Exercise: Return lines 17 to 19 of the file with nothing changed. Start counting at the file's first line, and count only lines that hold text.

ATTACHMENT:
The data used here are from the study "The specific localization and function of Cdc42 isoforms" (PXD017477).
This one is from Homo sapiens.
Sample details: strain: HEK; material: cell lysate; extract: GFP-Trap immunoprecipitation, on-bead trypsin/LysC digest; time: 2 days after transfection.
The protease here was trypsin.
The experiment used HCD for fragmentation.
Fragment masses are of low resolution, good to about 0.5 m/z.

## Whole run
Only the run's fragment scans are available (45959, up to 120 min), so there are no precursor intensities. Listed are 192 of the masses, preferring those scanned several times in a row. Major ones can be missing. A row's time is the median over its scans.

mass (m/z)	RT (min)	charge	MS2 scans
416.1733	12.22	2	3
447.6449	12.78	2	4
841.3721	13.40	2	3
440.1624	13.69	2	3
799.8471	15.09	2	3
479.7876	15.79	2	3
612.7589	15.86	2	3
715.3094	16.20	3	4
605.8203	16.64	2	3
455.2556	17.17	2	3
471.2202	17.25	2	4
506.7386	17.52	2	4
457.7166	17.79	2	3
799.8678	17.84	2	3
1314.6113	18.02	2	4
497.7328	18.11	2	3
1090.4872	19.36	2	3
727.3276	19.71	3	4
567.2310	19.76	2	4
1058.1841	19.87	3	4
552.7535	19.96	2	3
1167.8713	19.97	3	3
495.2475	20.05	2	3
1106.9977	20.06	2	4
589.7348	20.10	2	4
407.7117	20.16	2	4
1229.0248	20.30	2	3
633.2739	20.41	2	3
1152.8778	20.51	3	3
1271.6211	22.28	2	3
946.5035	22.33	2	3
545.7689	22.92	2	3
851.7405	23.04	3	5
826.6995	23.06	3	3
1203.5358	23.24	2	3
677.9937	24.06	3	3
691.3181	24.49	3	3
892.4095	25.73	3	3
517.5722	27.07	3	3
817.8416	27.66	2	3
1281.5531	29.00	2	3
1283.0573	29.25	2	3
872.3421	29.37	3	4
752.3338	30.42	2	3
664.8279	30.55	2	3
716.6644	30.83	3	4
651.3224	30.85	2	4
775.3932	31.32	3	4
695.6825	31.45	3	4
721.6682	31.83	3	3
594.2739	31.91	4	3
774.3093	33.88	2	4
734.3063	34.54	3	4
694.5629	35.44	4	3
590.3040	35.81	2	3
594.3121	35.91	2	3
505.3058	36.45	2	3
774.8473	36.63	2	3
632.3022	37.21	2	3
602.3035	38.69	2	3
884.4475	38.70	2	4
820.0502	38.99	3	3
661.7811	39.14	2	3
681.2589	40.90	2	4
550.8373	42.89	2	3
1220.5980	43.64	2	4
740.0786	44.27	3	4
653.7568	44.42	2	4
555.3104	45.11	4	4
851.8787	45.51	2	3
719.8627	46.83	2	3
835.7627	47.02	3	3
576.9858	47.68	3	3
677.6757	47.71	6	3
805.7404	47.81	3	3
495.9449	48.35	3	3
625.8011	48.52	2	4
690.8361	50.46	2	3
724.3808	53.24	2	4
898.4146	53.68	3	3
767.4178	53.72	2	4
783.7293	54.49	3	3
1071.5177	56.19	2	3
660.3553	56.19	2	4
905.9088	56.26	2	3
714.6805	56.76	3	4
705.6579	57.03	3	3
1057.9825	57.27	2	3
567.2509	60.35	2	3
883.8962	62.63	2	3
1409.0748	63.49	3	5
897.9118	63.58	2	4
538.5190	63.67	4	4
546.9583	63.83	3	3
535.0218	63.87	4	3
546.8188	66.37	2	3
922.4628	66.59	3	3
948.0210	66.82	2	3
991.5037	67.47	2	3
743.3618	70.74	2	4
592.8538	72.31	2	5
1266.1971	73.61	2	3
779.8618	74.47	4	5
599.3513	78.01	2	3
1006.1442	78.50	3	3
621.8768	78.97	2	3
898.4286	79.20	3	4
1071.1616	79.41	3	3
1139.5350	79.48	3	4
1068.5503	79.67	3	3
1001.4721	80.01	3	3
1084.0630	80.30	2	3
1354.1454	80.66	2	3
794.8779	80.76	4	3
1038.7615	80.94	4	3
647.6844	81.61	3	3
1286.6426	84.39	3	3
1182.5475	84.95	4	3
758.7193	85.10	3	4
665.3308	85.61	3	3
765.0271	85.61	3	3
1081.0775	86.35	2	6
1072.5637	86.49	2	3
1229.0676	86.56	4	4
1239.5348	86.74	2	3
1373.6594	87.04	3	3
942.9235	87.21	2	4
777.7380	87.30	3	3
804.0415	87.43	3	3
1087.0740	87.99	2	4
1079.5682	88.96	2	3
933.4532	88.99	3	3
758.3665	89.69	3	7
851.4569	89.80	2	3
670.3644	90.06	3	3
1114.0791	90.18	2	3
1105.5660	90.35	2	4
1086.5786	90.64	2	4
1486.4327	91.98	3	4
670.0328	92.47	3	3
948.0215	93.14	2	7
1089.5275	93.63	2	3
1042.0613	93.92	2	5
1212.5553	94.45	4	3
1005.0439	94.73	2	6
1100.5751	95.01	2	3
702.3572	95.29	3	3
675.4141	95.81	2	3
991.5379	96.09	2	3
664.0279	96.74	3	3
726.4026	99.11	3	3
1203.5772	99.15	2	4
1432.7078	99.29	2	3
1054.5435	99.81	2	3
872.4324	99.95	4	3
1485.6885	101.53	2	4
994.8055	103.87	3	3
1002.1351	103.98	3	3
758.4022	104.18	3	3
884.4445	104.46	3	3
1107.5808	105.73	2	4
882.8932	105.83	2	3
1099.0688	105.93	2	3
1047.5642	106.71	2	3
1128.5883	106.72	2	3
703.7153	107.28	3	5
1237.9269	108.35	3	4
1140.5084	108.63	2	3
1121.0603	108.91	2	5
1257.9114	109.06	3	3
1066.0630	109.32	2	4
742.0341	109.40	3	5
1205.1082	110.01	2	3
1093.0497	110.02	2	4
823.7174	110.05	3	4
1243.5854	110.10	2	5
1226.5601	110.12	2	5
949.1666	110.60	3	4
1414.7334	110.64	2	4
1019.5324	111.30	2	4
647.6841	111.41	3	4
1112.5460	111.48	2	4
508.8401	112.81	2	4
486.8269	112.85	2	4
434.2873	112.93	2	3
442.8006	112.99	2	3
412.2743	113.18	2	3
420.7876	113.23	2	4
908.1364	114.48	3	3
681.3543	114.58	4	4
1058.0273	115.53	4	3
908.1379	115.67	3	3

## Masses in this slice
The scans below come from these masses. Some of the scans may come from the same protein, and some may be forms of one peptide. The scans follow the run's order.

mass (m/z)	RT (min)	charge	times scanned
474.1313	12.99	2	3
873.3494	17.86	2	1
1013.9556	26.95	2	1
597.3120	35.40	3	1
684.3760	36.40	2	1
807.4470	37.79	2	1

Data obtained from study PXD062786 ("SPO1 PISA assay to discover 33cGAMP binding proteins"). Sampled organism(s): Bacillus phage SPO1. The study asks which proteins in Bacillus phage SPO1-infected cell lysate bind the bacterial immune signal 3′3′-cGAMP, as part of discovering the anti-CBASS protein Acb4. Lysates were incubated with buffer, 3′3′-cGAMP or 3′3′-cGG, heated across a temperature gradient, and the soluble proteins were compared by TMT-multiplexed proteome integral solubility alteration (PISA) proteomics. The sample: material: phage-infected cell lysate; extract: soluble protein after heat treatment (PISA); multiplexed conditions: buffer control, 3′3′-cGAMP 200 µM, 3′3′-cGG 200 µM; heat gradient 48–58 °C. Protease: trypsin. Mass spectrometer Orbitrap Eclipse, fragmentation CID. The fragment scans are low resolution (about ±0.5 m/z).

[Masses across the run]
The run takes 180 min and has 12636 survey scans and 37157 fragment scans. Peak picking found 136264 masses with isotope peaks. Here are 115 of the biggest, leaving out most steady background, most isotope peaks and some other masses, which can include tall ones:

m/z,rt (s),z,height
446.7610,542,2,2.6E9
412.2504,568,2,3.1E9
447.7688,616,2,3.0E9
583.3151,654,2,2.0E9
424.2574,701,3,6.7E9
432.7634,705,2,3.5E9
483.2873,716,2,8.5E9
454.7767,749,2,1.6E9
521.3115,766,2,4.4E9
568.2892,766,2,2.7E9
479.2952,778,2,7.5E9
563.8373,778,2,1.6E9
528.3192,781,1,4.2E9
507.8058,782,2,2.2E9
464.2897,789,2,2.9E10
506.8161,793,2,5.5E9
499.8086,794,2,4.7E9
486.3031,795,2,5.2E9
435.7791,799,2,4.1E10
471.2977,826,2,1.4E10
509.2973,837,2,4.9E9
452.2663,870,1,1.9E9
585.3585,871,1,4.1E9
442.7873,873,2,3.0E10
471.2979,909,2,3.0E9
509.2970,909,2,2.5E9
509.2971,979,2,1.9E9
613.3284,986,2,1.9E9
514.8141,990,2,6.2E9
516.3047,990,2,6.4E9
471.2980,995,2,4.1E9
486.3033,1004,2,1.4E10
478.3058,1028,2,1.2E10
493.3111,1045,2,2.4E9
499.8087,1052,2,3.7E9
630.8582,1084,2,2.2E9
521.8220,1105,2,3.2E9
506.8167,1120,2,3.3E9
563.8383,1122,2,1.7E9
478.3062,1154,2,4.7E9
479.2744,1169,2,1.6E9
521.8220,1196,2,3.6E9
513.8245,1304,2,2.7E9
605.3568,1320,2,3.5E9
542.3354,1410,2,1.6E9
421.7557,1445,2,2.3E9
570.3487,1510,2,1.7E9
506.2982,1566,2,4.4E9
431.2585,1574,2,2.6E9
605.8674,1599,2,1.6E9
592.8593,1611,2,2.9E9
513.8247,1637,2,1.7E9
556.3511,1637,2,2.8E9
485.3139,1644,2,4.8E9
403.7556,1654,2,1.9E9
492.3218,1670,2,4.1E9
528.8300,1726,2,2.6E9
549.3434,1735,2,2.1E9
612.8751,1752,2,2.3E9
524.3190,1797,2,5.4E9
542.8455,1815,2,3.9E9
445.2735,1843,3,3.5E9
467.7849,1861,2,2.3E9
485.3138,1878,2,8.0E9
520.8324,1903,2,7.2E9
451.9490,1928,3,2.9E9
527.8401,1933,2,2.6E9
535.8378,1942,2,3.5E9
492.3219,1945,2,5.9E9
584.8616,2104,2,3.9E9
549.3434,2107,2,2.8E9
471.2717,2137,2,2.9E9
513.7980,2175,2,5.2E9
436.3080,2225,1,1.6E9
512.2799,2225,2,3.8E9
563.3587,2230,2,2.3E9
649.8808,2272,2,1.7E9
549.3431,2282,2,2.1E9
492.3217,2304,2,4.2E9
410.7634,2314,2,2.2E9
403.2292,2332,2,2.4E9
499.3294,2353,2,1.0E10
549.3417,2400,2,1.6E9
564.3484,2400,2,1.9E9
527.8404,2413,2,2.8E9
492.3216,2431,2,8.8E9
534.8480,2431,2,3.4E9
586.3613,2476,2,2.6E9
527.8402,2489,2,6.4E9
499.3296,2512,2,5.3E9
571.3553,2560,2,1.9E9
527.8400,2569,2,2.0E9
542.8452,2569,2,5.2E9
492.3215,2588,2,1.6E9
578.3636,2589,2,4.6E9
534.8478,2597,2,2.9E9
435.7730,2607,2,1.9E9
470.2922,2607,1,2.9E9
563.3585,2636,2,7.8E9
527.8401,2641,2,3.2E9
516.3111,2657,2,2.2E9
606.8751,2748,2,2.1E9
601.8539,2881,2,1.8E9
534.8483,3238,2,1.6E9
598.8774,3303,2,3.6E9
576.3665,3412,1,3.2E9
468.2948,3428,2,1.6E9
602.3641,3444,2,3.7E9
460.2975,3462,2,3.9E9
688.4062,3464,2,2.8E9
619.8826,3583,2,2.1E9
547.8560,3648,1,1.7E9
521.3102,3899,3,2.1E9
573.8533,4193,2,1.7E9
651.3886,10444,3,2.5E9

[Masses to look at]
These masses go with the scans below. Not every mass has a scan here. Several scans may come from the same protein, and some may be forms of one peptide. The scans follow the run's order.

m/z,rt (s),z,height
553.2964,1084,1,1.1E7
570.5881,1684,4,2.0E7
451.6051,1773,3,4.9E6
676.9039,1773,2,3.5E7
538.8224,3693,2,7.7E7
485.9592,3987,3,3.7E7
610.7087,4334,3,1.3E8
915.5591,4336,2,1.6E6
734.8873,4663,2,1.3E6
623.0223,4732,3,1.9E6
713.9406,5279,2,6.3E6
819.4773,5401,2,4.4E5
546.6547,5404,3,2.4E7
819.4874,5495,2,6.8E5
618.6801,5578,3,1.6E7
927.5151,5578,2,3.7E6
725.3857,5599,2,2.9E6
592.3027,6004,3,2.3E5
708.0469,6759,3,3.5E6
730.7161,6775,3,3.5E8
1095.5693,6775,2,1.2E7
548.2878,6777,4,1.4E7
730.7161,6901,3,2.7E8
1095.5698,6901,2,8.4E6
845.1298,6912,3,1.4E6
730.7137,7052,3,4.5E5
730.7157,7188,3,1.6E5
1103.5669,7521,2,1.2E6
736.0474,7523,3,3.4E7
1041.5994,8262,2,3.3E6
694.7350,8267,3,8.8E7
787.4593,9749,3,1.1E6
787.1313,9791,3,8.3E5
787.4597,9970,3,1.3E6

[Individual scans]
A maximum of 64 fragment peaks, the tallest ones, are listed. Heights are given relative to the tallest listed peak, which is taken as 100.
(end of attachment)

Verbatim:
715.3094	16.20	3	4
605.8203	16.64	2	3
455.2556	17.17	2	3